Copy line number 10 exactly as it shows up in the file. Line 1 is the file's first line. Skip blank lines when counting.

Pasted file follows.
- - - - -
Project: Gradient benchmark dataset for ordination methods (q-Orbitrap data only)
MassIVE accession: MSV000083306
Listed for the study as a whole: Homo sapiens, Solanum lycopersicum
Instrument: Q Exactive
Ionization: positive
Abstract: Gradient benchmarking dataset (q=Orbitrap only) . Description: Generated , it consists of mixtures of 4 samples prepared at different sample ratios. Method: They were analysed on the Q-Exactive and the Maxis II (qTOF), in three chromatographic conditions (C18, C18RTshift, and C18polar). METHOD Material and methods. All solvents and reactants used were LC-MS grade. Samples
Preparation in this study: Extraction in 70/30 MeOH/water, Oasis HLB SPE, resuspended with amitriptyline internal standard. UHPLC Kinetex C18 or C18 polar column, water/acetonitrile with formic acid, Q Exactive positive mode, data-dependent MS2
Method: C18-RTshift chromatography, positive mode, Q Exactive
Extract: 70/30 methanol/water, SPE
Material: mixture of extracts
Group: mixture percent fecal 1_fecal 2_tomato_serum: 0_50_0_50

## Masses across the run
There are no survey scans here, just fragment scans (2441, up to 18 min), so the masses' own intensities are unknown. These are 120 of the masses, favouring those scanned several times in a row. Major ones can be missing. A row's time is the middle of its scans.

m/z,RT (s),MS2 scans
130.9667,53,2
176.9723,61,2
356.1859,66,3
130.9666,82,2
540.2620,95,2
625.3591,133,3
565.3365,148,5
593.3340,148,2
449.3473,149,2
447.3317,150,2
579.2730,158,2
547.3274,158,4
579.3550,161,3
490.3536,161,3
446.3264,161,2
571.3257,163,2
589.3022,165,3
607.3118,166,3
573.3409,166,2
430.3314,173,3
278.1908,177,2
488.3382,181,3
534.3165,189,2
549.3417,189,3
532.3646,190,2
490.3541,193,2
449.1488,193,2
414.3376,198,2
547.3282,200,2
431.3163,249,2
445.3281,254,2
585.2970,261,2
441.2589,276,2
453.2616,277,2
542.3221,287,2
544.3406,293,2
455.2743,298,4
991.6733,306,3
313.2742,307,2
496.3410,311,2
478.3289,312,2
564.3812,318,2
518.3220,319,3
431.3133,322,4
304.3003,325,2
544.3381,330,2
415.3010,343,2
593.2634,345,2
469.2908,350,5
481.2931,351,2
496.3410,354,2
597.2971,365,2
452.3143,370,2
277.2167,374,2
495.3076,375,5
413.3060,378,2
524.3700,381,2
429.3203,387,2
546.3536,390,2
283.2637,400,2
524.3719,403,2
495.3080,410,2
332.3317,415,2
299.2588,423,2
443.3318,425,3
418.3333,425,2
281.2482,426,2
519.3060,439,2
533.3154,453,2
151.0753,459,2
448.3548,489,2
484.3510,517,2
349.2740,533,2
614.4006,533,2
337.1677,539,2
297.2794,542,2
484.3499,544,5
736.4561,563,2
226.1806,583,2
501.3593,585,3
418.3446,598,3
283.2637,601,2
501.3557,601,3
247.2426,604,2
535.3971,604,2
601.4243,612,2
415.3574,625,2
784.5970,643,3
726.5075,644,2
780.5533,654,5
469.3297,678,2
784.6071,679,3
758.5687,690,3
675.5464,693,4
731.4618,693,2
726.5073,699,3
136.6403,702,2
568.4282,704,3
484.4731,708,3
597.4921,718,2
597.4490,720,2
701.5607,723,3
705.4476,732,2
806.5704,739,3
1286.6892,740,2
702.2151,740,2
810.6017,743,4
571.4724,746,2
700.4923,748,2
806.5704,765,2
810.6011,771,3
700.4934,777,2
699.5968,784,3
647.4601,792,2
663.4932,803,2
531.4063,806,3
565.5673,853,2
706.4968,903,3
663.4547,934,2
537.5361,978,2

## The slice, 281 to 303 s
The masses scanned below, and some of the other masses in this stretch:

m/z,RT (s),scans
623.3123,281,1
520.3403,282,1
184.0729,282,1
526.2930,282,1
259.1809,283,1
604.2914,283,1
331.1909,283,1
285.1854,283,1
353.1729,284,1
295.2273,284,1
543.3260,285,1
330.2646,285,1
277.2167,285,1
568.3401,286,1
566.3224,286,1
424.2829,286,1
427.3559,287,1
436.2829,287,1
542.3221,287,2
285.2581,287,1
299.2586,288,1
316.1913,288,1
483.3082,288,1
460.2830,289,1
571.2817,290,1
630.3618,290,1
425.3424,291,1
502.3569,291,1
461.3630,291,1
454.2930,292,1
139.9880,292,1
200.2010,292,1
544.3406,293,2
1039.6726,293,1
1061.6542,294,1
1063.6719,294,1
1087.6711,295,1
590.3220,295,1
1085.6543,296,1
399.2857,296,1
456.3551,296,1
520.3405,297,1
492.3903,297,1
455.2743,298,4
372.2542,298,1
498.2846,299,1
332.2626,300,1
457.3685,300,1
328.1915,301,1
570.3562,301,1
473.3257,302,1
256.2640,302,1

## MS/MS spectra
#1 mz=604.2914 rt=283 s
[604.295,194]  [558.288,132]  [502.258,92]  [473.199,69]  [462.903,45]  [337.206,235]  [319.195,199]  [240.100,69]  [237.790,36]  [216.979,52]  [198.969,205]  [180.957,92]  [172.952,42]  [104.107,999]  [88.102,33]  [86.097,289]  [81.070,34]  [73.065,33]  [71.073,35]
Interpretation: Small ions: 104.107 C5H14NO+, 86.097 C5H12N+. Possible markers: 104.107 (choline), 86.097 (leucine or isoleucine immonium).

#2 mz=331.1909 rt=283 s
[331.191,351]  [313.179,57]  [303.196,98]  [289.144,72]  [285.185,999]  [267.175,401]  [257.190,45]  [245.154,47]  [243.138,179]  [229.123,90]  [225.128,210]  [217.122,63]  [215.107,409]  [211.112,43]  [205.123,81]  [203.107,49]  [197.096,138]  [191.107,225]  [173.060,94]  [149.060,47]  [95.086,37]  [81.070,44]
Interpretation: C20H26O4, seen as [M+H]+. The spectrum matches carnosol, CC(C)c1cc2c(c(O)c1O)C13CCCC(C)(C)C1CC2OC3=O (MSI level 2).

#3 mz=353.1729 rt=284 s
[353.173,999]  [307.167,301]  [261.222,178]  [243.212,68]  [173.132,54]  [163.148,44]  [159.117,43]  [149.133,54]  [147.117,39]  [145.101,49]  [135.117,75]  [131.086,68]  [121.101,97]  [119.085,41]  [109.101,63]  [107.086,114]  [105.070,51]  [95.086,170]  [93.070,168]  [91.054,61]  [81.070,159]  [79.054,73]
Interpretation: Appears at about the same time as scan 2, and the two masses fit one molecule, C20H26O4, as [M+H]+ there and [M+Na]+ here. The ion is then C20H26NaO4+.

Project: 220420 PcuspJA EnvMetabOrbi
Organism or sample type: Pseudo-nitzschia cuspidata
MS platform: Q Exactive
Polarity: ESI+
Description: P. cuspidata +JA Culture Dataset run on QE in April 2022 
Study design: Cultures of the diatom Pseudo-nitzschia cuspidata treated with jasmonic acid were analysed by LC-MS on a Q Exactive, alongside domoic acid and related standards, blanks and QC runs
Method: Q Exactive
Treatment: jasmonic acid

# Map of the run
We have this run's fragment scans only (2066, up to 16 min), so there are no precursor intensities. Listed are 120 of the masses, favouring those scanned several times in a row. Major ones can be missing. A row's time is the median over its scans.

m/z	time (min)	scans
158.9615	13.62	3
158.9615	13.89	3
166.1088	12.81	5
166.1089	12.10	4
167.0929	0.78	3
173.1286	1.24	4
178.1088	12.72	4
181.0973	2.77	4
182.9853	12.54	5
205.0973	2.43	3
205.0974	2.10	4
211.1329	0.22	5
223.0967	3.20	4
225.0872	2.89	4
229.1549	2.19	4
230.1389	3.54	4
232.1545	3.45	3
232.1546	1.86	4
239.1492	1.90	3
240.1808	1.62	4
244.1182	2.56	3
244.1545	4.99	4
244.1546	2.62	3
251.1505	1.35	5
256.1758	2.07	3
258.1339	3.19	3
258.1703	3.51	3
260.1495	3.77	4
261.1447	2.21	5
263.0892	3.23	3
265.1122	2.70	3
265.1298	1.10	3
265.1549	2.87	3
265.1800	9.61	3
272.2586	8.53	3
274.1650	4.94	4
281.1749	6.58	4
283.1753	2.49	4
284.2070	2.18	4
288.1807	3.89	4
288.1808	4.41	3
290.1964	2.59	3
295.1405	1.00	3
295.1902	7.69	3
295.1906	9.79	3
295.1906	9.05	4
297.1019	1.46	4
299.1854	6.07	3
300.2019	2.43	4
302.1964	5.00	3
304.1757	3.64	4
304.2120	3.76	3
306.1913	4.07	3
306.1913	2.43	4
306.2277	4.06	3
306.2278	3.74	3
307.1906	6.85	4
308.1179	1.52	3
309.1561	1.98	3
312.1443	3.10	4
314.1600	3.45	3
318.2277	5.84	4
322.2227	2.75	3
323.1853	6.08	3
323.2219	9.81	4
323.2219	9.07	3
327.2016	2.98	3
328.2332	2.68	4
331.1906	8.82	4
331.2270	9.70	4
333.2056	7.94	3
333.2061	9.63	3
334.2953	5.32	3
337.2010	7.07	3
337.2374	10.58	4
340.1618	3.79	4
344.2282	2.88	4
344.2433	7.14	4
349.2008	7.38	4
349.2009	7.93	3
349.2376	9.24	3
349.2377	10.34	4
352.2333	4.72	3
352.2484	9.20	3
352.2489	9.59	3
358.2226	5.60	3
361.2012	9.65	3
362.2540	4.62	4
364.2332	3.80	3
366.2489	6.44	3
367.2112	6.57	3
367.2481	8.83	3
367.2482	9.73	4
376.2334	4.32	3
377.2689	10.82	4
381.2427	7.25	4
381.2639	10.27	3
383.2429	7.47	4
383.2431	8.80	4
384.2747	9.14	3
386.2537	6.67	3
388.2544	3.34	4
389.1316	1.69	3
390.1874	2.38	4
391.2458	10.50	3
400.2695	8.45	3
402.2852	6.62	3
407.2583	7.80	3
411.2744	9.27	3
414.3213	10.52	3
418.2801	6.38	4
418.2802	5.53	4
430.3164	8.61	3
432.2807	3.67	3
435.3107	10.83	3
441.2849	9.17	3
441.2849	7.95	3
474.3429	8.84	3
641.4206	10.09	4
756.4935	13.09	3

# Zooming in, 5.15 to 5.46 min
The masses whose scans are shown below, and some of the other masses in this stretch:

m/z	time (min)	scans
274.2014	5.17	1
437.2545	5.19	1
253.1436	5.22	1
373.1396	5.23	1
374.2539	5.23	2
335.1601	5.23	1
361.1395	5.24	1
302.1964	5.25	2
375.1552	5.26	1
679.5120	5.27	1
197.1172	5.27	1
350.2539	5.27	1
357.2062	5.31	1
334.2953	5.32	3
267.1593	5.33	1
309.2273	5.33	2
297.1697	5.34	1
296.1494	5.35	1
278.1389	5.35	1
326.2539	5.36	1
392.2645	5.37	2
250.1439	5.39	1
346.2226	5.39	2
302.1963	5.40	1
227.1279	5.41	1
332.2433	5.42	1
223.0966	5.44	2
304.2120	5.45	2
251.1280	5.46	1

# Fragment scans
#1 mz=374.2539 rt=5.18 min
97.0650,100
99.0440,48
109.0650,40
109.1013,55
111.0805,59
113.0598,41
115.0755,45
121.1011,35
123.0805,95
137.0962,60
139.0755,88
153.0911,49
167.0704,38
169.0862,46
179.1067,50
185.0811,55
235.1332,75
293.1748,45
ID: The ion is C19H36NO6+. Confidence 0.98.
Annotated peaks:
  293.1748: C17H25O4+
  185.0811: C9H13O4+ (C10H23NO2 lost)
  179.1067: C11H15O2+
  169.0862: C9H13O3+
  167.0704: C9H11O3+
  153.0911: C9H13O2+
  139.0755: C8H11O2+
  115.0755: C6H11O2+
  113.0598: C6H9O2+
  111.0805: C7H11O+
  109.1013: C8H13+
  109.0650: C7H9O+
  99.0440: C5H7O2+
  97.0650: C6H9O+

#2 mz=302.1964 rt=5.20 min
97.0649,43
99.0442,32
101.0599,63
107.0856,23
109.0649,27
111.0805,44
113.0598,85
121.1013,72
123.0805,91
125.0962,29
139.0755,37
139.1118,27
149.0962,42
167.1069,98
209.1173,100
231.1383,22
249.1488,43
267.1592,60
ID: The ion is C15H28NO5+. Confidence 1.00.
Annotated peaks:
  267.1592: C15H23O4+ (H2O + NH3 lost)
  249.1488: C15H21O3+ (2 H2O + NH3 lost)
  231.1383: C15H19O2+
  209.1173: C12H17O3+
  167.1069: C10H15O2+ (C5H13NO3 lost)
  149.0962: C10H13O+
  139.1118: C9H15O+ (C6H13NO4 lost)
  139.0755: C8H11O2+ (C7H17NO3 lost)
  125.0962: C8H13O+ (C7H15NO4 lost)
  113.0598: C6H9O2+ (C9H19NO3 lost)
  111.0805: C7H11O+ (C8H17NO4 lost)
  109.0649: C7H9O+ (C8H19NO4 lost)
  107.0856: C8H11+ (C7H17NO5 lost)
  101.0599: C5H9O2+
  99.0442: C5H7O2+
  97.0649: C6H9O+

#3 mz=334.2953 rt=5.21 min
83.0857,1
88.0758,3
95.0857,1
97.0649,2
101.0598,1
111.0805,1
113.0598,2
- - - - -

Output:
Material: mixture of extracts